The structure, which overlooks Paris Square, will be replaced by a 30-story residential tower. The façade facing King George will be a commercial one and will house various shops. The Shufersal Sheli branch, which is located under the building, the first Shufersal in the country, will remain and continue to operate.
It is one of the most famous buildings in the city, though more famous for the criticism dealt to it. Nevertheless, over its 60-year existence, it gained a special place in the landscape of the city.
The building, quite unusual in the Jerusalem landscape, was designed by Israel Prize-winning architect David Resnick. Considered modern and innovative but perhaps too much so for Jerusalem, it was nicknamed by Jerusalemites a “Tel Aviv building.”
Told you so
A small victory for the opposition, as several remarks they raised before the mayor caused a bit of embarrassment in Safra Square, forcing the municipality to make changes in advertising campaigns.
The Hitorerut movement petitioned against a campaign for the marathon because Mayor Moshe Lion appeared in it. In the second case, it was a complaint by the Movement for Quality Government, following a statement by Hitorerut, against a comic book for ultra-Orthodox children starring Lion. The attorney-general ordered it to stop its publication. The third episode happened last week, after Safra Square initiated an advertisement for Independence Day events titled “Jerusalem of Blue and White.” But upon realizing that Blue and White is the name of Benny Gantz’s party, somebody at Safra Square realized this could be a problem and decided to change the title.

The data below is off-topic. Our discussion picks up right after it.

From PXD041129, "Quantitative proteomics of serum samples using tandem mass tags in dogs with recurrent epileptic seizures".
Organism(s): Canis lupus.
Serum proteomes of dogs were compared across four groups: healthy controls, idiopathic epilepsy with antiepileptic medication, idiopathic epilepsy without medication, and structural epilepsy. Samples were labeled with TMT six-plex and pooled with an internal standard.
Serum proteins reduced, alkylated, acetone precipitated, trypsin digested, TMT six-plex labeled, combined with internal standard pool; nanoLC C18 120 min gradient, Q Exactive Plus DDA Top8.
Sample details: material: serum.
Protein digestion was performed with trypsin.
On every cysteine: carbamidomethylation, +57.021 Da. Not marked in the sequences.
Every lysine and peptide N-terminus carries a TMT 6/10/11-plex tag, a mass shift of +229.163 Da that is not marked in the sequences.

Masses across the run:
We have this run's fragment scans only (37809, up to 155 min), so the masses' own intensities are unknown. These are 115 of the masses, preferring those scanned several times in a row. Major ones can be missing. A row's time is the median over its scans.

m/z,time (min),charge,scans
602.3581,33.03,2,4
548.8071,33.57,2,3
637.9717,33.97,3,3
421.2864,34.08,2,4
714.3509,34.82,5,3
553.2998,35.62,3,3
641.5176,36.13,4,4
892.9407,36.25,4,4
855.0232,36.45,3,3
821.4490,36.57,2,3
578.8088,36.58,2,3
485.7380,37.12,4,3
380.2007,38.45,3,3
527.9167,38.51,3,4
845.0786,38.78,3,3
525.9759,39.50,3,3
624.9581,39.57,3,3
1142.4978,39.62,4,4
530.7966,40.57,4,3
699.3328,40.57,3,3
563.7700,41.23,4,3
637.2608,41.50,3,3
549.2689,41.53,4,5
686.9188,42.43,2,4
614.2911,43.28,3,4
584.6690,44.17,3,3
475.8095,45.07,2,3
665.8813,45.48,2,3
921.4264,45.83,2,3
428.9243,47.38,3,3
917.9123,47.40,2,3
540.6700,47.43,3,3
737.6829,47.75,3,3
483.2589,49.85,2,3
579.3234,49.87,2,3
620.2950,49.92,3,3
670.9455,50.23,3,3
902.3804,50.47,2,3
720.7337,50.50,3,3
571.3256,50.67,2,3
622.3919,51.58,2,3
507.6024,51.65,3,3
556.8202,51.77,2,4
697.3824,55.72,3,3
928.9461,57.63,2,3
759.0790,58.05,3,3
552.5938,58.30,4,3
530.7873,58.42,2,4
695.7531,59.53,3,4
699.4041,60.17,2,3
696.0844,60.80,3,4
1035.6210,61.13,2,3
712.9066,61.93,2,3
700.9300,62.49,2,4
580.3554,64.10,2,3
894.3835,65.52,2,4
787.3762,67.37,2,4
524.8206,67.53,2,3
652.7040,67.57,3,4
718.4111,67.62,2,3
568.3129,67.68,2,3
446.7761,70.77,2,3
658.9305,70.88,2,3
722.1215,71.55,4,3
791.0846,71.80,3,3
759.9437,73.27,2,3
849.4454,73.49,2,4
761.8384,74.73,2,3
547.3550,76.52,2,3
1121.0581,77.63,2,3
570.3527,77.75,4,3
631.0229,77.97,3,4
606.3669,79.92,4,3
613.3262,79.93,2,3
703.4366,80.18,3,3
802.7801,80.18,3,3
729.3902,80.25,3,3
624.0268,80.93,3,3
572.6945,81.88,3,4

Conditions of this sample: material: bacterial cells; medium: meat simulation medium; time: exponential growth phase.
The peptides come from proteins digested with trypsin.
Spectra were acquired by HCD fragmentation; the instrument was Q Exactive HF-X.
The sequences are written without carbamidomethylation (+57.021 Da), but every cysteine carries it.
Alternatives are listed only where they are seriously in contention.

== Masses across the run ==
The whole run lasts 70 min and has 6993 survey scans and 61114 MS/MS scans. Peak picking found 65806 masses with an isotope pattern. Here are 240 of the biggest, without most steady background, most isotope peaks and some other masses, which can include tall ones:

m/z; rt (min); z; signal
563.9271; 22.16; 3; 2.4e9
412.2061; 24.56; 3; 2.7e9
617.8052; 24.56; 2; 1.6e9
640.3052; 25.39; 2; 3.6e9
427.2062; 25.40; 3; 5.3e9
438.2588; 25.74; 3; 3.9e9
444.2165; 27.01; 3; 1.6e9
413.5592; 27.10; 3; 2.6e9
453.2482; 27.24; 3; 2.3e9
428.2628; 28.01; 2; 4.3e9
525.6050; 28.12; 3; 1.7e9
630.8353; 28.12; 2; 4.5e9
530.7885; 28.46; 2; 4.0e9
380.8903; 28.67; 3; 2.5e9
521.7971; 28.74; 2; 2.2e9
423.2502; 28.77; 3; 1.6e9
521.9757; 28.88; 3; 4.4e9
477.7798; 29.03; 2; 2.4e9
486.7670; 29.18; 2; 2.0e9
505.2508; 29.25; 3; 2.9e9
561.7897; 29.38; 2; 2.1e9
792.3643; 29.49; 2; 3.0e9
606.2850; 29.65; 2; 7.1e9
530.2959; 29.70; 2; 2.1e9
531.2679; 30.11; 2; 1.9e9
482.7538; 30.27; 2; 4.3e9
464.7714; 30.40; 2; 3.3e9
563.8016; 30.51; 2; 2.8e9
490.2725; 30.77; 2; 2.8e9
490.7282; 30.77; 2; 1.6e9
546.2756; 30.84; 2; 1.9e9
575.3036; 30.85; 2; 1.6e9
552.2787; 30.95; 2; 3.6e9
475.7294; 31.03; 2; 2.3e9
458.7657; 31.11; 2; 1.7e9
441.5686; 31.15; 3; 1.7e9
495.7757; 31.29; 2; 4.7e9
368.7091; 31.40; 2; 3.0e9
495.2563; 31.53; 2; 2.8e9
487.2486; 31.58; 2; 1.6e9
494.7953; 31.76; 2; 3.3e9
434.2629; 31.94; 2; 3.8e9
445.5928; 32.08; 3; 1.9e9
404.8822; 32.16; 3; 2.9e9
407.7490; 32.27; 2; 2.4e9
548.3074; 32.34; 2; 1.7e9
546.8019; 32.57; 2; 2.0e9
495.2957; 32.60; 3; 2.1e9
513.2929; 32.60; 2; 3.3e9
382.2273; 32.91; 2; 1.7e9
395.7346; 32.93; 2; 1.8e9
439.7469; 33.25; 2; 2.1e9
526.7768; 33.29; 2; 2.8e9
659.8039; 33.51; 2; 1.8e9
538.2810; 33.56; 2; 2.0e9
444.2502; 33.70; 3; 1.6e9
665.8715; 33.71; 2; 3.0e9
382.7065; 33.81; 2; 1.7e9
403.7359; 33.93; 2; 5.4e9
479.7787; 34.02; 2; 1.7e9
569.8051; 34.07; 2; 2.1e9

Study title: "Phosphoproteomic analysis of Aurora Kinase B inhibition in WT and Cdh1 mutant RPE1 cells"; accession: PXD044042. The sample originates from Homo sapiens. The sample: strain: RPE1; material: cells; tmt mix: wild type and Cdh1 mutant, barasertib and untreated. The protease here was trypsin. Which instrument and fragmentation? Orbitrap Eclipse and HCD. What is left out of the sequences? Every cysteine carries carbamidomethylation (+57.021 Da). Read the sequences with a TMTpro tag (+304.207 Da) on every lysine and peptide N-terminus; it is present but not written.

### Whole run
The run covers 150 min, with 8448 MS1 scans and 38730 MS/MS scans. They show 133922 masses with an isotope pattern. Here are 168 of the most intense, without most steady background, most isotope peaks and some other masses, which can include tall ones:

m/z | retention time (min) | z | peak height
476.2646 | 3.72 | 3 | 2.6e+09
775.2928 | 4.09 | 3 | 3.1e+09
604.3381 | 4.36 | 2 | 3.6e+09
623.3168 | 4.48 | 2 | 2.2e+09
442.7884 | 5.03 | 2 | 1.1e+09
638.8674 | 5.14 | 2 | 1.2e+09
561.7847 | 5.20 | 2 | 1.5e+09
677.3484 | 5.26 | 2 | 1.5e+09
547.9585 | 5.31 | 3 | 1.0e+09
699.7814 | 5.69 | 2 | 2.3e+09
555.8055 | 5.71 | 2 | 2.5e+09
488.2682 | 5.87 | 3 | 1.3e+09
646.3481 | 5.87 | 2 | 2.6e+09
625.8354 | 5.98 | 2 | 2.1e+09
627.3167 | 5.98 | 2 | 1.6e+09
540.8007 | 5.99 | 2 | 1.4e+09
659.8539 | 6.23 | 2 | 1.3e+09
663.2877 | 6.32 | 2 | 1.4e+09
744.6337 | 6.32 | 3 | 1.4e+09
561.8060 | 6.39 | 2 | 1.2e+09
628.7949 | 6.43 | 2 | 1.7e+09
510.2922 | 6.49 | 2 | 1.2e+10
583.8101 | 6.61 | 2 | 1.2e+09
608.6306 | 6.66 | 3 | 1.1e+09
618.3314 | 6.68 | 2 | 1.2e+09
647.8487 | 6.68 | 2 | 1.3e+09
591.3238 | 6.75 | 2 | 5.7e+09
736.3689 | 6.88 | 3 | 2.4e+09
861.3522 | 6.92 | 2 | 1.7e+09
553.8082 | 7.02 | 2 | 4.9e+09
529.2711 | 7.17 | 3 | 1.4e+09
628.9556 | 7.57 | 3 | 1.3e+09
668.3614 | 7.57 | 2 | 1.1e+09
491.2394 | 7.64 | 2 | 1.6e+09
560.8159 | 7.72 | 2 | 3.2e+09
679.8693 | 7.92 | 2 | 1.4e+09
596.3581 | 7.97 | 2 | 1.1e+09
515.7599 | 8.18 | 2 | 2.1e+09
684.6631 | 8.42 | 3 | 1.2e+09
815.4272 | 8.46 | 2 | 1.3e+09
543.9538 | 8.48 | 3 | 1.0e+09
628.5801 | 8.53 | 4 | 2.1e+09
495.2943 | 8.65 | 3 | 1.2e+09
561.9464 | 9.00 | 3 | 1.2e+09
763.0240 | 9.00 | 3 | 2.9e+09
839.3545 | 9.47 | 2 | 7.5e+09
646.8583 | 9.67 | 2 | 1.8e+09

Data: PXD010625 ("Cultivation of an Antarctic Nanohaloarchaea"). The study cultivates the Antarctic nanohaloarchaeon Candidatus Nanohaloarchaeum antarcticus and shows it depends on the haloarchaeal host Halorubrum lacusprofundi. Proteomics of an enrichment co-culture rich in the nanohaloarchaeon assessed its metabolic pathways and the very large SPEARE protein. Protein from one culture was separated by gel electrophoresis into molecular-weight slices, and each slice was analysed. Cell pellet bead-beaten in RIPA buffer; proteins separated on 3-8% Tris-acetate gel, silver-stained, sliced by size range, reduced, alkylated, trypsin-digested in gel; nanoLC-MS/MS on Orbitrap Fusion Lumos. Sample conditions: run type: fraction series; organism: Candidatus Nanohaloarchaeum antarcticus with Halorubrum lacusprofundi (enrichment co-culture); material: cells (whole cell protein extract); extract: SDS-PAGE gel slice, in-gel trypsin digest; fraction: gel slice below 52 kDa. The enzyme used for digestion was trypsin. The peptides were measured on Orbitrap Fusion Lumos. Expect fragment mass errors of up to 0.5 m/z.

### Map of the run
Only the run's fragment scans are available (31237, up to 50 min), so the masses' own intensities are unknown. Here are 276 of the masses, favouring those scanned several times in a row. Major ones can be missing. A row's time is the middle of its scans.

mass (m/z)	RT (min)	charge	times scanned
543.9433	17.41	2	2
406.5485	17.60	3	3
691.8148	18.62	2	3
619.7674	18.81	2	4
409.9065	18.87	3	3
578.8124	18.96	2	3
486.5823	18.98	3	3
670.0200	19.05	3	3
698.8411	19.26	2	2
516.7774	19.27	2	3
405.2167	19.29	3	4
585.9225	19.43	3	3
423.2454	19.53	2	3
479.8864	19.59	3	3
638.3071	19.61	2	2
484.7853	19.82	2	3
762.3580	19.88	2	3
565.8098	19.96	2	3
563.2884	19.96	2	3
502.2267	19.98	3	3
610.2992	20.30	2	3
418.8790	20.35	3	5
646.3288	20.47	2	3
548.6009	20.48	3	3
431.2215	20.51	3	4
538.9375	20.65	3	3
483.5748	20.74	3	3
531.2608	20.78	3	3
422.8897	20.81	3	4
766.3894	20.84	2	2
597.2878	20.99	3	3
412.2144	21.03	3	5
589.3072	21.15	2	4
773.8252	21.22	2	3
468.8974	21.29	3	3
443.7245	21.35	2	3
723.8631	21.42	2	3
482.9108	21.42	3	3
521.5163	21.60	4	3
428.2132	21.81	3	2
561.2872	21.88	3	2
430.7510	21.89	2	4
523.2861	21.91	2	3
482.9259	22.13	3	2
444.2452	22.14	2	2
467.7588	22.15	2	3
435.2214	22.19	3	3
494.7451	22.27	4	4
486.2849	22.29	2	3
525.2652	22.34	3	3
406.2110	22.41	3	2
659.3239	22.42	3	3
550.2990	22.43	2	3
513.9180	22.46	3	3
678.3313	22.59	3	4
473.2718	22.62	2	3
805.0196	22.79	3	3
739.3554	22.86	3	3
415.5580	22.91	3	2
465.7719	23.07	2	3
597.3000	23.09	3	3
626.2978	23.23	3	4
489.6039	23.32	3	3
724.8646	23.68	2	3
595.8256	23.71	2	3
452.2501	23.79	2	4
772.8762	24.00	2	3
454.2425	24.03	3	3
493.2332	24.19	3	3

These three cases prove at least one thing – that the opposition at city council and Ofer Berkovitch at its head will not stop fighting the mayor, and are preparing for the next election.
After decades of neglect, Ussishkin Street, connecting Nahlaot and Rehavia, was upgraded earlier this week with a NIS 17 million budget and inaugurated under the patronage of Mayor Lion. The upgrade included a repaving, new roads, parking bays and a traffic light. In the framework of the municipality program launched last year to renovate and upgrade the city’s streets, it was Ussishkin Street’s turn. The face-lifting project also included an upgrade of the street lighting, fences for gardens, flowers, new trees along the street including decorative lighting and adding and renewing street furniture and new benches. The works were carried out in collaboration with the Ginot Ha’ir Community Administration and with the participation and involvement of the residents.